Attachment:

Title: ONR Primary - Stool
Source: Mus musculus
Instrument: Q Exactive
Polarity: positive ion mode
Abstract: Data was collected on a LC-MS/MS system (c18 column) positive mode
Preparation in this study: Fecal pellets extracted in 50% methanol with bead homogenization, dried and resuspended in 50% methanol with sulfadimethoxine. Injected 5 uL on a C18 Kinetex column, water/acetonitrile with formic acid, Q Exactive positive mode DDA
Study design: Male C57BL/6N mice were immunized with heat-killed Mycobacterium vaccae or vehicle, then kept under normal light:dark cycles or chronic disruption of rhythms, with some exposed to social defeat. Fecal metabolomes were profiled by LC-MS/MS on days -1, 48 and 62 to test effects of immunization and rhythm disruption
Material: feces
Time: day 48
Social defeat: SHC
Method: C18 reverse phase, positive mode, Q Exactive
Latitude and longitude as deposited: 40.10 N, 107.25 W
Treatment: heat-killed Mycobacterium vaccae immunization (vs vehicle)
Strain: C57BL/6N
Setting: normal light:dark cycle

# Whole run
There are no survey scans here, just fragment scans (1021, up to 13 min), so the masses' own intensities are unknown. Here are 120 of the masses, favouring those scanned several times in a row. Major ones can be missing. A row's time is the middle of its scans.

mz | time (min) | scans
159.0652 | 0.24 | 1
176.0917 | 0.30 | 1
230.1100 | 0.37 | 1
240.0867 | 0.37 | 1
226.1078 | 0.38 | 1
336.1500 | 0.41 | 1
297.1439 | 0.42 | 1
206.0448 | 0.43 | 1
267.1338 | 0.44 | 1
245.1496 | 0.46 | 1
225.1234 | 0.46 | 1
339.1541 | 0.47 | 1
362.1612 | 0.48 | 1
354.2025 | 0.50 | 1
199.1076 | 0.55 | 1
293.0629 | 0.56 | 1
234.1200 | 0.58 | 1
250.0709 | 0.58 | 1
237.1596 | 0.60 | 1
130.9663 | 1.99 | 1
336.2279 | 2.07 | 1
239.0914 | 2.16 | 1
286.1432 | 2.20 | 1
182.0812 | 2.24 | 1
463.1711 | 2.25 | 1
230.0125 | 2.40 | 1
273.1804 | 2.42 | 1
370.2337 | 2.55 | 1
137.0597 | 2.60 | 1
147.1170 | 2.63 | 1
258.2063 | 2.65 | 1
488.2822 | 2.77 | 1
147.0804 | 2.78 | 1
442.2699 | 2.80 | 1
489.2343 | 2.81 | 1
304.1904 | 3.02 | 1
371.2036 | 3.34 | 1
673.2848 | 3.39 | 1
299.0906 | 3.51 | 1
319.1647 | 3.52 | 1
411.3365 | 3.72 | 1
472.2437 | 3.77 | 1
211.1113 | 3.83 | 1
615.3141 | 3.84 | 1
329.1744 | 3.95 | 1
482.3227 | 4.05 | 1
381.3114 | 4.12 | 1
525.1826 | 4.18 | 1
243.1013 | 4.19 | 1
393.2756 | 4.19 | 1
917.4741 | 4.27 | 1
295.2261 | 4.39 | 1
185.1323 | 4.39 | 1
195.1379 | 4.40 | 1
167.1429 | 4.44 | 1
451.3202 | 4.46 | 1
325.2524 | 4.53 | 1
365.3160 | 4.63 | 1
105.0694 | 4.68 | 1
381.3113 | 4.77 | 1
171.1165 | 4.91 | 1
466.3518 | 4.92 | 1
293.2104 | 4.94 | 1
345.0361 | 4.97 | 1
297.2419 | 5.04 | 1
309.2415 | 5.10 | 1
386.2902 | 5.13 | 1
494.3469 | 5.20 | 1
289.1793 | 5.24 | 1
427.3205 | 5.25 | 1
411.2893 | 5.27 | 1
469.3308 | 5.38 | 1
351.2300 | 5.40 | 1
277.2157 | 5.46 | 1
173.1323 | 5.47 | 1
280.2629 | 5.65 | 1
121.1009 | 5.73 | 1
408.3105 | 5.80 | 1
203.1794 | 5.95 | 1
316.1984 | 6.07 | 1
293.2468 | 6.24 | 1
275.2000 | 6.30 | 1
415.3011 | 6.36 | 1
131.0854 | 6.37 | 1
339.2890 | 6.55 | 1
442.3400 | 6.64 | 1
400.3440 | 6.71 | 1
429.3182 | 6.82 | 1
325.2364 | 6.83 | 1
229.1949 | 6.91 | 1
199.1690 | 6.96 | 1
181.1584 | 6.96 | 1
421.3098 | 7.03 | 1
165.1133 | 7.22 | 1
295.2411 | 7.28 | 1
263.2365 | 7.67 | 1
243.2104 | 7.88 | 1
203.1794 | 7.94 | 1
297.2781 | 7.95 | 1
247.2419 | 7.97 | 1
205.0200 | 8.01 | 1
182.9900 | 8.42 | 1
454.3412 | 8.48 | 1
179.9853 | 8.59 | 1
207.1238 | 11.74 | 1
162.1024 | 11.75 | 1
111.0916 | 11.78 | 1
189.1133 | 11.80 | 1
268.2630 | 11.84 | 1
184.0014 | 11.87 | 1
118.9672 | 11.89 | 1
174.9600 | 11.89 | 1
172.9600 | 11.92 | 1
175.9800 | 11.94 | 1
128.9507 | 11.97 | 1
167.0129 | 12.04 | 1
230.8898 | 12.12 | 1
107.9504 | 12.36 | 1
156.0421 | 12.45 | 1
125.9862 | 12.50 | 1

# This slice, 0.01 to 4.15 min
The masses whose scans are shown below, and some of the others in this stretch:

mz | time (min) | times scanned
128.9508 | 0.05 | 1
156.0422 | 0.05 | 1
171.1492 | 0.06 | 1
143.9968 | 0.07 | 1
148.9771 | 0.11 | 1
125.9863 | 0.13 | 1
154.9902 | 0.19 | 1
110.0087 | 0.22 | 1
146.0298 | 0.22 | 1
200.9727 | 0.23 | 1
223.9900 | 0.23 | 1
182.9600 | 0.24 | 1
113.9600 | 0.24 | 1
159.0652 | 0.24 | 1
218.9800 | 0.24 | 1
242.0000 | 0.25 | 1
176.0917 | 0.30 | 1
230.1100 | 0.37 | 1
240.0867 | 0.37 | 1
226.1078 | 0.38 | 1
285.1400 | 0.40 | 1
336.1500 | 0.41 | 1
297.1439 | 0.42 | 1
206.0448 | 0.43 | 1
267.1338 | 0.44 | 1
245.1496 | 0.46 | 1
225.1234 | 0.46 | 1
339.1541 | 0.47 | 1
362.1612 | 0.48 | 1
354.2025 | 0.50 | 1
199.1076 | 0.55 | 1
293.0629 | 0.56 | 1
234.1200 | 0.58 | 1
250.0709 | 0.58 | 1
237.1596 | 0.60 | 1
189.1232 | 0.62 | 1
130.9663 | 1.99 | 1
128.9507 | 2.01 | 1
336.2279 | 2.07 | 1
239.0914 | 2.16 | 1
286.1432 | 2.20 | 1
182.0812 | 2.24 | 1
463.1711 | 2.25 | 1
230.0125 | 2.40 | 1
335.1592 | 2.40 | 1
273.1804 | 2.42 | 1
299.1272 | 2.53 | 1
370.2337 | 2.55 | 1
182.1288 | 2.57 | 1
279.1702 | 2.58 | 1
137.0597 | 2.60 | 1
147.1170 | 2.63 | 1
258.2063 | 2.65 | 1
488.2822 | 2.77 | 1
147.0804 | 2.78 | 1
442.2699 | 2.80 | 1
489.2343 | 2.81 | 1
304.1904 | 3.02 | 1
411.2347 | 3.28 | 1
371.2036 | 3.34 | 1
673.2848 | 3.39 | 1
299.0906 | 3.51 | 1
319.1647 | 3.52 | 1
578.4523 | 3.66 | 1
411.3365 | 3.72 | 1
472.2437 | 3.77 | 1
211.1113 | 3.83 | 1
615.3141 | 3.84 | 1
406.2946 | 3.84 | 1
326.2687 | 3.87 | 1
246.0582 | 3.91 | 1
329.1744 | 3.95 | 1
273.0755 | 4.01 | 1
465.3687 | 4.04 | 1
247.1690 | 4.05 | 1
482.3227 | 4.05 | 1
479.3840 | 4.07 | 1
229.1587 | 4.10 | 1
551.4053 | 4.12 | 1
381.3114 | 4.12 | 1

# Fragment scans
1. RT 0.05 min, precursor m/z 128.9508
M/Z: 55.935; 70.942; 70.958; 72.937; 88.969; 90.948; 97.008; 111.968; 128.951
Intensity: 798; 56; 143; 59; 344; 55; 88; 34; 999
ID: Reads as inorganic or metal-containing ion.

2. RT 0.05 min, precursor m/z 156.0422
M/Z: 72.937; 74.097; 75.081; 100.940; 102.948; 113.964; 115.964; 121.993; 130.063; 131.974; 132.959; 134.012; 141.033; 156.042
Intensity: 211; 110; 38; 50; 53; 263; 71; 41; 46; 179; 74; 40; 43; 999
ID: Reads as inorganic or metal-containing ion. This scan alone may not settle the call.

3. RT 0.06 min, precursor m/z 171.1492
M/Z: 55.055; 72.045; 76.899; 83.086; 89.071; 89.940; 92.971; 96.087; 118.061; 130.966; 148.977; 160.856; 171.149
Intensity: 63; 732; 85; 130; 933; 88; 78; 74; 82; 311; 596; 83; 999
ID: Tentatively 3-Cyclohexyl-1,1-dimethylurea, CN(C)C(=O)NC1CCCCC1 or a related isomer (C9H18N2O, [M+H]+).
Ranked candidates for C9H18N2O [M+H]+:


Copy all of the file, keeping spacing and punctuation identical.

Title: ONR Primary - Stool
Source: Mus musculus
Instrument: Q Exactive
Polarity: positive ion mode
Abstract: Data was collected on a LC-MS/MS system (c18 column) positive mode
Preparation in this study: Fecal pellets extracted in 50% methanol with bead homogenization, dried and resuspended in 50% methanol with sulfadimethoxine. Injected 5 uL on a C18 Kinetex column, water/acetonitrile with formic acid, Q Exactive positive mode DDA
Study design: Male C57BL/6N mice were immunized with heat-killed Mycobacterium vaccae or vehicle, then kept under normal light:dark cycles or chronic disruption of rhythms, with some exposed to social defeat. Fecal metabolomes were profiled by LC-MS/MS on days -1, 48 and 62 to test effects of immunization and rhythm disruption
Material: feces
Time: day 48
Social defeat: SHC
Method: C18 reverse phase, positive mode, Q Exactive
Latitude and longitude as deposited: 40.10 N, 107.25 W
Treatment: heat-killed Mycobacterium vaccae immunization (vs vehicle)
Strain: C57BL/6N
Setting: normal light:dark cycle

# Whole run
There are no survey scans here, just fragment scans (1021, up to 13 min), so the masses' own intensities are unknown. Here are 120 of the masses, favouring those scanned several times in a row. Major ones can be missing. A row's time is the middle of its scans.

mz | time (min) | scans
159.0652 | 0.24 | 1
176.0917 | 0.30 | 1
230.1100 | 0.37 | 1
240.0867 | 0.37 | 1
226.1078 | 0.38 | 1
336.1500 | 0.41 | 1
297.1439 | 0.42 | 1
206.0448 | 0.43 | 1
267.1338 | 0.44 | 1
245.1496 | 0.46 | 1
225.1234 | 0.46 | 1
339.1541 | 0.47 | 1
362.1612 | 0.48 | 1
354.2025 | 0.50 | 1
199.1076 | 0.55 | 1
293.0629 | 0.56 | 1
234.1200 | 0.58 | 1
250.0709 | 0.58 | 1
237.1596 | 0.60 | 1
130.9663 | 1.99 | 1
336.2279 | 2.07 | 1
239.0914 | 2.16 | 1
286.1432 | 2.20 | 1
182.0812 | 2.24 | 1
463.1711 | 2.25 | 1
230.0125 | 2.40 | 1
273.1804 | 2.42 | 1
370.2337 | 2.55 | 1
137.0597 | 2.60 | 1
147.1170 | 2.63 | 1
258.2063 | 2.65 | 1
488.2822 | 2.77 | 1
147.0804 | 2.78 | 1
442.2699 | 2.80 | 1
489.2343 | 2.81 | 1
304.1904 | 3.02 | 1
371.2036 | 3.34 | 1
673.2848 | 3.39 | 1
299.0906 | 3.51 | 1
319.1647 | 3.52 | 1
411.3365 | 3.72 | 1
472.2437 | 3.77 | 1
211.1113 | 3.83 | 1
615.3141 | 3.84 | 1
329.1744 | 3.95 | 1
482.3227 | 4.05 | 1
381.3114 | 4.12 | 1
525.1826 | 4.18 | 1
243.1013 | 4.19 | 1
393.2756 | 4.19 | 1
917.4741 | 4.27 | 1
295.2261 | 4.39 | 1
185.1323 | 4.39 | 1
195.1379 | 4.40 | 1
167.1429 | 4.44 | 1
451.3202 | 4.46 | 1
325.2524 | 4.53 | 1
365.3160 | 4.63 | 1
105.0694 | 4.68 | 1
381.3113 | 4.77 | 1
171.1165 | 4.91 | 1
466.3518 | 4.92 | 1
293.2104 | 4.94 | 1
345.0361 | 4.97 | 1
297.2419 | 5.04 | 1
309.2415 | 5.10 | 1
386.2902 | 5.13 | 1
494.3469 | 5.20 | 1
289.1793 | 5.24 | 1
427.3205 | 5.25 | 1
411.2893 | 5.27 | 1
469.3308 | 5.38 | 1
351.2300 | 5.40 | 1
277.2157 | 5.46 | 1
173.1323 | 5.47 | 1
280.2629 | 5.65 | 1
121.1009 | 5.73 | 1
408.3105 | 5.80 | 1
203.1794 | 5.95 | 1
316.1984 | 6.07 | 1
293.2468 | 6.24 | 1
275.2000 | 6.30 | 1
415.3011 | 6.36 | 1
131.0854 | 6.37 | 1
339.2890 | 6.55 | 1
442.3400 | 6.64 | 1
400.3440 | 6.71 | 1
429.3182 | 6.82 | 1
325.2364 | 6.83 | 1
229.1949 | 6.91 | 1
199.1690 | 6.96 | 1
181.1584 | 6.96 | 1
421.3098 | 7.03 | 1
165.1133 | 7.22 | 1
295.2411 | 7.28 | 1
263.2365 | 7.67 | 1
243.2104 | 7.88 | 1
203.1794 | 7.94 | 1
297.2781 | 7.95 | 1
247.2419 | 7.97 | 1
205.0200 | 8.01 | 1
182.9900 | 8.42 | 1
454.3412 | 8.48 | 1
179.9853 | 8.59 | 1
207.1238 | 11.74 | 1
162.1024 | 11.75 | 1
111.0916 | 11.78 | 1
189.1133 | 11.80 | 1
268.2630 | 11.84 | 1
184.0014 | 11.87 | 1
118.9672 | 11.89 | 1
174.9600 | 11.89 | 1
172.9600 | 11.92 | 1
175.9800 | 11.94 | 1
128.9507 | 11.97 | 1
167.0129 | 12.04 | 1
230.8898 | 12.12 | 1
107.9504 | 12.36 | 1
156.0421 | 12.45 | 1
125.9862 | 12.50 | 1

# This slice, 0.01 to 4.15 min
The masses whose scans are shown below, and some of the others in this stretch:

mz | time (min) | times scanned
128.9508 | 0.05 | 1
156.0422 | 0.05 | 1
171.1492 | 0.06 | 1
143.9968 | 0.07 | 1
148.9771 | 0.11 | 1
125.9863 | 0.13 | 1
154.9902 | 0.19 | 1
110.0087 | 0.22 | 1
146.0298 | 0.22 | 1
200.9727 | 0.23 | 1
223.9900 | 0.23 | 1
182.9600 | 0.24 | 1
113.9600 | 0.24 | 1
159.0652 | 0.24 | 1
218.9800 | 0.24 | 1
242.0000 | 0.25 | 1
176.0917 | 0.30 | 1
230.1100 | 0.37 | 1
240.0867 | 0.37 | 1
226.1078 | 0.38 | 1
285.1400 | 0.40 | 1
336.1500 | 0.41 | 1
297.1439 | 0.42 | 1
206.0448 | 0.43 | 1
267.1338 | 0.44 | 1
245.1496 | 0.46 | 1
225.1234 | 0.46 | 1
339.1541 | 0.47 | 1
362.1612 | 0.48 | 1
354.2025 | 0.50 | 1
199.1076 | 0.55 | 1
293.0629 | 0.56 | 1
234.1200 | 0.58 | 1
250.0709 | 0.58 | 1
237.1596 | 0.60 | 1
189.1232 | 0.62 | 1
130.9663 | 1.99 | 1
128.9507 | 2.01 | 1
336.2279 | 2.07 | 1
239.0914 | 2.16 | 1
286.1432 | 2.20 | 1
182.0812 | 2.24 | 1
463.1711 | 2.25 | 1
230.0125 | 2.40 | 1
335.1592 | 2.40 | 1
273.1804 | 2.42 | 1
299.1272 | 2.53 | 1
370.2337 | 2.55 | 1
182.1288 | 2.57 | 1
279.1702 | 2.58 | 1
137.0597 | 2.60 | 1
147.1170 | 2.63 | 1
258.2063 | 2.65 | 1
488.2822 | 2.77 | 1
147.0804 | 2.78 | 1
442.2699 | 2.80 | 1
489.2343 | 2.81 | 1
304.1904 | 3.02 | 1
411.2347 | 3.28 | 1
371.2036 | 3.34 | 1
673.2848 | 3.39 | 1
299.0906 | 3.51 | 1
319.1647 | 3.52 | 1
578.4523 | 3.66 | 1
411.3365 | 3.72 | 1
472.2437 | 3.77 | 1
211.1113 | 3.83 | 1
615.3141 | 3.84 | 1
406.2946 | 3.84 | 1
326.2687 | 3.87 | 1
246.0582 | 3.91 | 1
329.1744 | 3.95 | 1
273.0755 | 4.01 | 1
465.3687 | 4.04 | 1
247.1690 | 4.05 | 1
482.3227 | 4.05 | 1
479.3840 | 4.07 | 1
229.1587 | 4.10 | 1
551.4053 | 4.12 | 1
381.3114 | 4.12 | 1

# Fragment scans
1. RT 0.05 min, precursor m/z 128.9508
M/Z: 55.935; 70.942; 70.958; 72.937; 88.969; 90.948; 97.008; 111.968; 128.951
Intensity: 798; 56; 143; 59; 344; 55; 88; 34; 999
ID: Reads as inorganic or metal-containing ion.

2. RT 0.05 min, precursor m/z 156.0422
M/Z: 72.937; 74.097; 75.081; 100.940; 102.948; 113.964; 115.964; 121.993; 130.063; 131.974; 132.959; 134.012; 141.033; 156.042
Intensity: 211; 110; 38; 50; 53; 263; 71; 41; 46; 179; 74; 40; 43; 999
ID: Reads as inorganic or metal-containing ion. This scan alone may not settle the call.

3. RT 0.06 min, precursor m/z 171.1492
M/Z: 55.055; 72.045; 76.899; 83.086; 89.071; 89.940; 92.971; 96.087; 118.061; 130.966; 148.977; 160.856; 171.149
Intensity: 63; 732; 85; 130; 933; 88; 78; 74; 82; 311; 596; 83; 999
ID: Tentatively 3-Cyclohexyl-1,1-dimethylurea, CN(C)C(=O)NC1CCCCC1 or a related isomer (C9H18N2O, [M+H]+).
Ranked candidates for C9H18N2O [M+H]+: